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Blog 2 – Marc Mac Lochlainn, Executive Artistic Director of Branar Téatar do Pháistí

Photo credit: Emilija Jefremova

Marc Mac Lochlainn

Marc Mac Lochlainn is the executive artistic director of Branar Téatar do Pháistí. Marc founded the company in 2001. Along with Branar’s ensemble of actors he has created and directed all of Branar’s 21 original shows. He founded and runs Branar’s “AG ROINNT” theatre resource sharing scheme and the TINY SHOWS weekends. Branar is one of Ireland’s leading theatre companies making work for children. Based in the West of Ireland, Branar are renowned for creating highly imaginative and beautiful work.

Ulysses, Ulysses 2.2

This month in Branar we have been working on adapting Ulysses by James Joyce for children aged 7 to 12. This is a challenging project, but equally rewarding as we get to engage with the amazing text that Joyce wrote 100 years ago. We had to explore ways in which we could adapt that text to make it interesting and suitable for younger audiences.

The MOLI museum, Landmark Productions and ANU Productions created a yearlong celebration of the 100th anniversary of the printing of Ulysses, Ulysses 2.2. They commissioned 18 contemporary artists to respond to various episodes of the book using different art forms.

Obviously, Ulysses wasn’t written for young audiences and there is a lot of content, plots and subplots that are not really suitable for children. But there’s also a lot of magic in it, in its content, language and in the story, one city in one day, the 16th of June 1904.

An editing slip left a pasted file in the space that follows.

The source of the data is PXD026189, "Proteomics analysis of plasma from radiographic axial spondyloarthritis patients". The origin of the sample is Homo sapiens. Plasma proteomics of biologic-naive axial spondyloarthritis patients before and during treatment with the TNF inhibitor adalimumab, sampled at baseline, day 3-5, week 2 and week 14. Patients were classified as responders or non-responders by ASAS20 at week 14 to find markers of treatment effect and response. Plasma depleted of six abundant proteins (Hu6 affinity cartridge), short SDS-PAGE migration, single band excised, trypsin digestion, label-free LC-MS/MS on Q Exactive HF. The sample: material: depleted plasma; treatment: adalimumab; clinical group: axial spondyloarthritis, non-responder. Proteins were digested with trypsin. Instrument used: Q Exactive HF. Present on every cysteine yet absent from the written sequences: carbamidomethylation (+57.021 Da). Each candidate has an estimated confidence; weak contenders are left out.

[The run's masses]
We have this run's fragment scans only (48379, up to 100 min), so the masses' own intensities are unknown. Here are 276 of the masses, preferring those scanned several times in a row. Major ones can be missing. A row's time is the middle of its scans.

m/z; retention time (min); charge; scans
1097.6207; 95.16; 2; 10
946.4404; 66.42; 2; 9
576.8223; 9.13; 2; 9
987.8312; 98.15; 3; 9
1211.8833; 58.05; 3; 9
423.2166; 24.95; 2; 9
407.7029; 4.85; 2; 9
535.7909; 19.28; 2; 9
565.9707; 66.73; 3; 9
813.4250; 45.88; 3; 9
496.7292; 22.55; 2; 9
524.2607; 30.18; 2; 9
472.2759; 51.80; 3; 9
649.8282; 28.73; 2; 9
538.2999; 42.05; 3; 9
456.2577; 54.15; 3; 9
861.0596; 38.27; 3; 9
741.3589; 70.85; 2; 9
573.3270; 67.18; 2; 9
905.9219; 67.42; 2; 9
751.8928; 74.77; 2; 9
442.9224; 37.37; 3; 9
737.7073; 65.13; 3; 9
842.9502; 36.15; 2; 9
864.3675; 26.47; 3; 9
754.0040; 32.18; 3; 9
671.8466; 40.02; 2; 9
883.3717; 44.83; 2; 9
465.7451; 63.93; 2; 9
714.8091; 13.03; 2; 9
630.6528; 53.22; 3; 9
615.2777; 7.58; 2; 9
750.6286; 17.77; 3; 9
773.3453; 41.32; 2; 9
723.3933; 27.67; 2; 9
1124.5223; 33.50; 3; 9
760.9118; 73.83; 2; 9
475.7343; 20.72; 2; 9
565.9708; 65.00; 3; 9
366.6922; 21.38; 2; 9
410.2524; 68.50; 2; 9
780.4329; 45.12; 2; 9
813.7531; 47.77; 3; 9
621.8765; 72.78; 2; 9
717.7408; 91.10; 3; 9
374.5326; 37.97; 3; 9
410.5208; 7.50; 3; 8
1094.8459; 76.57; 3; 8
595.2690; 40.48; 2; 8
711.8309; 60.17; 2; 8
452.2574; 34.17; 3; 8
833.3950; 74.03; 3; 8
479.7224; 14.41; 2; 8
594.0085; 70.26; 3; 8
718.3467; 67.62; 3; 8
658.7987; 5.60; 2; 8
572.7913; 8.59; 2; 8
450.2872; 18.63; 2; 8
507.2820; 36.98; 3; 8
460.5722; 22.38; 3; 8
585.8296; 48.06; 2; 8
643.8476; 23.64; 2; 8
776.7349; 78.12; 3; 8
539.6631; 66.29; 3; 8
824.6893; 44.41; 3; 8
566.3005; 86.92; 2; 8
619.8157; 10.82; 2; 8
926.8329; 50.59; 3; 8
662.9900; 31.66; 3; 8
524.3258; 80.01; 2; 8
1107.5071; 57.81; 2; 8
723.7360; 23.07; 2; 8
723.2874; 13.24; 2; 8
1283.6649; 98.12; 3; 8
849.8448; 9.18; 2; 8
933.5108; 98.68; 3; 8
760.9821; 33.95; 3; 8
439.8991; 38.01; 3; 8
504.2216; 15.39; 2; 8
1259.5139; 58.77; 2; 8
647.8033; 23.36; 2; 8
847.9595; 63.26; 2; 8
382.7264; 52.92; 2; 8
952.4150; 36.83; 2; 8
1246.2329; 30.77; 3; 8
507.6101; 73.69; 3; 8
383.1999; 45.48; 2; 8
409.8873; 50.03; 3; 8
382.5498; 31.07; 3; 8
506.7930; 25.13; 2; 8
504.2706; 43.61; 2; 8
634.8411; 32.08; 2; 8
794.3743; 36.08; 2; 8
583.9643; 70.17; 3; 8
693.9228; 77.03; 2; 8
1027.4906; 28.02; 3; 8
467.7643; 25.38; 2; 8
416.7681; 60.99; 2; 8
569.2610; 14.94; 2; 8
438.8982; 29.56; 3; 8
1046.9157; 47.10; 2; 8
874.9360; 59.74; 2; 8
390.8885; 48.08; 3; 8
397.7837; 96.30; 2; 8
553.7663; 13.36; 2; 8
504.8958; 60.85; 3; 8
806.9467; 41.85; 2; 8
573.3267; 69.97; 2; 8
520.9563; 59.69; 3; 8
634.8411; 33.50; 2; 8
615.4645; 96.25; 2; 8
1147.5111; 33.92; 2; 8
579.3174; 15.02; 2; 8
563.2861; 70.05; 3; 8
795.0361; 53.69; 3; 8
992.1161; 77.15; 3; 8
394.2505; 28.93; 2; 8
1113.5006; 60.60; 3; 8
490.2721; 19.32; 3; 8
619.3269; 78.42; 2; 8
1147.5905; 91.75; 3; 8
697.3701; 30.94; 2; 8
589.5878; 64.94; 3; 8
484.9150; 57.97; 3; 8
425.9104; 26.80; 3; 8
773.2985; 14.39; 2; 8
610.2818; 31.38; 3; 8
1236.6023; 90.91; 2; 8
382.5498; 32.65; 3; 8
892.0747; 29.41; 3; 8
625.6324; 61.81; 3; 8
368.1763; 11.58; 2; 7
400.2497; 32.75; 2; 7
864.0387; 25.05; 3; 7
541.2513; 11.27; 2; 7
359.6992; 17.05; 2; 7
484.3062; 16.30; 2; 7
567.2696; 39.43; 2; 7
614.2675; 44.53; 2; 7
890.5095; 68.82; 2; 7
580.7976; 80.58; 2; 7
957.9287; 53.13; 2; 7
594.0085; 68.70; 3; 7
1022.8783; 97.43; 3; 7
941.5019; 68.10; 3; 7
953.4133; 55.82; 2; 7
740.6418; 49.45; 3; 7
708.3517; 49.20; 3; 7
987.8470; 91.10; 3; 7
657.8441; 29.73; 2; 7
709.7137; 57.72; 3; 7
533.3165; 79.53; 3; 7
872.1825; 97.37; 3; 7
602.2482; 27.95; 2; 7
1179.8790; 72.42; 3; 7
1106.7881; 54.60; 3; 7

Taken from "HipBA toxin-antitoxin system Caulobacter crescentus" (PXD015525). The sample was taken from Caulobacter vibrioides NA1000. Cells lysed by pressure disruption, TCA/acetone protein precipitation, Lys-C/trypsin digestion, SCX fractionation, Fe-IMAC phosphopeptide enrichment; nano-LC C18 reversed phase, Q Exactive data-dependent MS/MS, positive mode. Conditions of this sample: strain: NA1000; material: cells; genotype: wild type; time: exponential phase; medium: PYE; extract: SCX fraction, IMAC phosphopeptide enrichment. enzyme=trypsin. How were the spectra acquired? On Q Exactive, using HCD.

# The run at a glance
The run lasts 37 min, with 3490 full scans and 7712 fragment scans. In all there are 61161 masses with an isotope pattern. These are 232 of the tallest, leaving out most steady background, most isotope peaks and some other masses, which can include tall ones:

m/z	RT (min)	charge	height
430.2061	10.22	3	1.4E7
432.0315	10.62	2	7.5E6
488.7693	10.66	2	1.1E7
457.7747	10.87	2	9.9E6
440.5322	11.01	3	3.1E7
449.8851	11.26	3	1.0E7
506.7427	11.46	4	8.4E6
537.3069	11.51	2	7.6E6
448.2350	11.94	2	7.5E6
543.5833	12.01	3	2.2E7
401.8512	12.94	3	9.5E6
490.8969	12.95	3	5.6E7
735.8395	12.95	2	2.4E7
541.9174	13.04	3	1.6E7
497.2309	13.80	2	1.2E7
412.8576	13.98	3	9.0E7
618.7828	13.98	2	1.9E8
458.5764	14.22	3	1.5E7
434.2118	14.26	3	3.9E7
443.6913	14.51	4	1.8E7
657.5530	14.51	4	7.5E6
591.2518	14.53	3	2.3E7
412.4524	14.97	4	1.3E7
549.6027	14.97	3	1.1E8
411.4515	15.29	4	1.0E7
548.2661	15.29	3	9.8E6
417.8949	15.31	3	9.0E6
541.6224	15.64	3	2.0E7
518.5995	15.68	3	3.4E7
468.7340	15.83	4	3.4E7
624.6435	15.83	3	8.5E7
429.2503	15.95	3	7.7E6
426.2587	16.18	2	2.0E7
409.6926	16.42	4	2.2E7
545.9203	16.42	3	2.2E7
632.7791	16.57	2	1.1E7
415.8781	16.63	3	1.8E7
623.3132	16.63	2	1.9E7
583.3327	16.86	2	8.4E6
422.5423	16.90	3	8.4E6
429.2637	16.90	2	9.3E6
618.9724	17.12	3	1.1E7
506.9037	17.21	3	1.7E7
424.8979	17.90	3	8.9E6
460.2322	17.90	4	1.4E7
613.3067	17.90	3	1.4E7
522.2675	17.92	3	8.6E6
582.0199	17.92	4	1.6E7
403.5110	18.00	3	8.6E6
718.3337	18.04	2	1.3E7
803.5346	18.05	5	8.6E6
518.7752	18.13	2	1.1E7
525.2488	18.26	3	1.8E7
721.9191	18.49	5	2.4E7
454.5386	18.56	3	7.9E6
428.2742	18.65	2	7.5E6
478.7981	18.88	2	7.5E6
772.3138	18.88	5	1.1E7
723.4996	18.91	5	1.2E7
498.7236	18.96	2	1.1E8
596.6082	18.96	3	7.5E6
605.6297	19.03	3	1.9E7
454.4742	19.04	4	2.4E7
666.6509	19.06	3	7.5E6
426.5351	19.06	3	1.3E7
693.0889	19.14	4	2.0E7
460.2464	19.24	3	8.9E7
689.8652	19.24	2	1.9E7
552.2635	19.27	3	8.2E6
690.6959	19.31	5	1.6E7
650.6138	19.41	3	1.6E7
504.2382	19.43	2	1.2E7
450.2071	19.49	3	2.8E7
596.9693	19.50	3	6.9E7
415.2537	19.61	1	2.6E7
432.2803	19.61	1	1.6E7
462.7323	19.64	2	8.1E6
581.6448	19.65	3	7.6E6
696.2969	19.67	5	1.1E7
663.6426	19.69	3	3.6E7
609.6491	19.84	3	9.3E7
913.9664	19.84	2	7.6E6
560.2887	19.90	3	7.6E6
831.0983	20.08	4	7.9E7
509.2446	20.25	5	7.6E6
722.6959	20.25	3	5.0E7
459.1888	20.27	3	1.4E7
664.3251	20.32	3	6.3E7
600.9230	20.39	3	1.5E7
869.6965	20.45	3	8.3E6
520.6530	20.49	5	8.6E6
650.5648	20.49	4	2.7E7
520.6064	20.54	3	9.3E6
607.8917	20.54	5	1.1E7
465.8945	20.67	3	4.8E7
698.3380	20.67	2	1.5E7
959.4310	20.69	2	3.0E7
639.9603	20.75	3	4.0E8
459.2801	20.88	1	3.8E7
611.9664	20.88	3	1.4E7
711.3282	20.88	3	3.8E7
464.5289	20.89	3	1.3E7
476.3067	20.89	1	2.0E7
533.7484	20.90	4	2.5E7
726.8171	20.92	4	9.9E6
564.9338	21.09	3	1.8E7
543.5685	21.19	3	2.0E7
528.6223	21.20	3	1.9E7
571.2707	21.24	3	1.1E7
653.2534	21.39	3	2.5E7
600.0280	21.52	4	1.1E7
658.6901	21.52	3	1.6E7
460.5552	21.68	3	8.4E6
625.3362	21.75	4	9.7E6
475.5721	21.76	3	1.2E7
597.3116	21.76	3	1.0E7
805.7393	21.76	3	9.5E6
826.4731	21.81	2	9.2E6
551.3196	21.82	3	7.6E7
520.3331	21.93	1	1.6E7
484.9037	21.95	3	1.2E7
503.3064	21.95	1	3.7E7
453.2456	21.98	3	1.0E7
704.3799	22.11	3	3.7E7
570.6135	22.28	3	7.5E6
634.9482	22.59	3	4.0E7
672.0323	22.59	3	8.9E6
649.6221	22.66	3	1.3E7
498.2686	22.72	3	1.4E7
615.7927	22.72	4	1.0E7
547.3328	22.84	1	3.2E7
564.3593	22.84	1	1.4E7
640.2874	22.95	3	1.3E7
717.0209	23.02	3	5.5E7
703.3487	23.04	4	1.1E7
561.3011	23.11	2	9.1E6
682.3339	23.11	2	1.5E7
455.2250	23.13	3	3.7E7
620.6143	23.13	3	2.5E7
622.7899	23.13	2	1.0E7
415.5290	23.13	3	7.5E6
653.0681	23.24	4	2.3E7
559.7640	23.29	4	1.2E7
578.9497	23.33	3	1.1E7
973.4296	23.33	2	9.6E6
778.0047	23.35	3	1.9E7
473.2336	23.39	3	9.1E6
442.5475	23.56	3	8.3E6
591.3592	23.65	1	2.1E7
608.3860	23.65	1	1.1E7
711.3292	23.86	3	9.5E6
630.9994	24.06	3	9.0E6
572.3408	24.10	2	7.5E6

We made the decision to follow Stephen Dedalus and Leopold Bloom, (the main characters) on their journey through the city during this summer’s day. They are two very different characters; one is sad mostly and thinks in poetry the other happier and thinks in short sharp thoughts. This allows the audience to clearly identify them as we travel through the day switching from character to character.

After reading the book I decided on the images that would best represent the action for each of the episodes, then working alongside my colleague and friend Maeve Clancy, paper artist, we decided on what those images would look like, and Maeve created a pop-up book version of Ulysses. The pop-ups are animated by performer Helen Gregg, who worked with me in the adaptation of the piece.

The pop-up book allows us to create new scenes quickly but also adds an element of magic and an element of surprise that will allow the children to really engage with the story and with the people within that story. There are 39 pop up images and two for each of the of the episodes, none of the pop ups work in the same way so there’s loads of visual content for the children to follow.

The text of the story is delivered brilliantly by Helen Gregg.  Michael Chang, our composer, created a score that would complement all these elements. Adrian ferry, sound designer added a sound to the world and together with James Ryan who filmed it and we have created a film version of this pop-up story that will be available to schools nationwide they will be able to watch it and engage with the story and ultimately understand that Ulysses is a story about many many different characters in one city in one day.

The show is an invitation is to children two created their own story of their day on the 16th of June 1922 Bloomsday. All of these stories will be gathered by the MOLI museum and then they will be archived and the children will be able to access their stories online later in this year.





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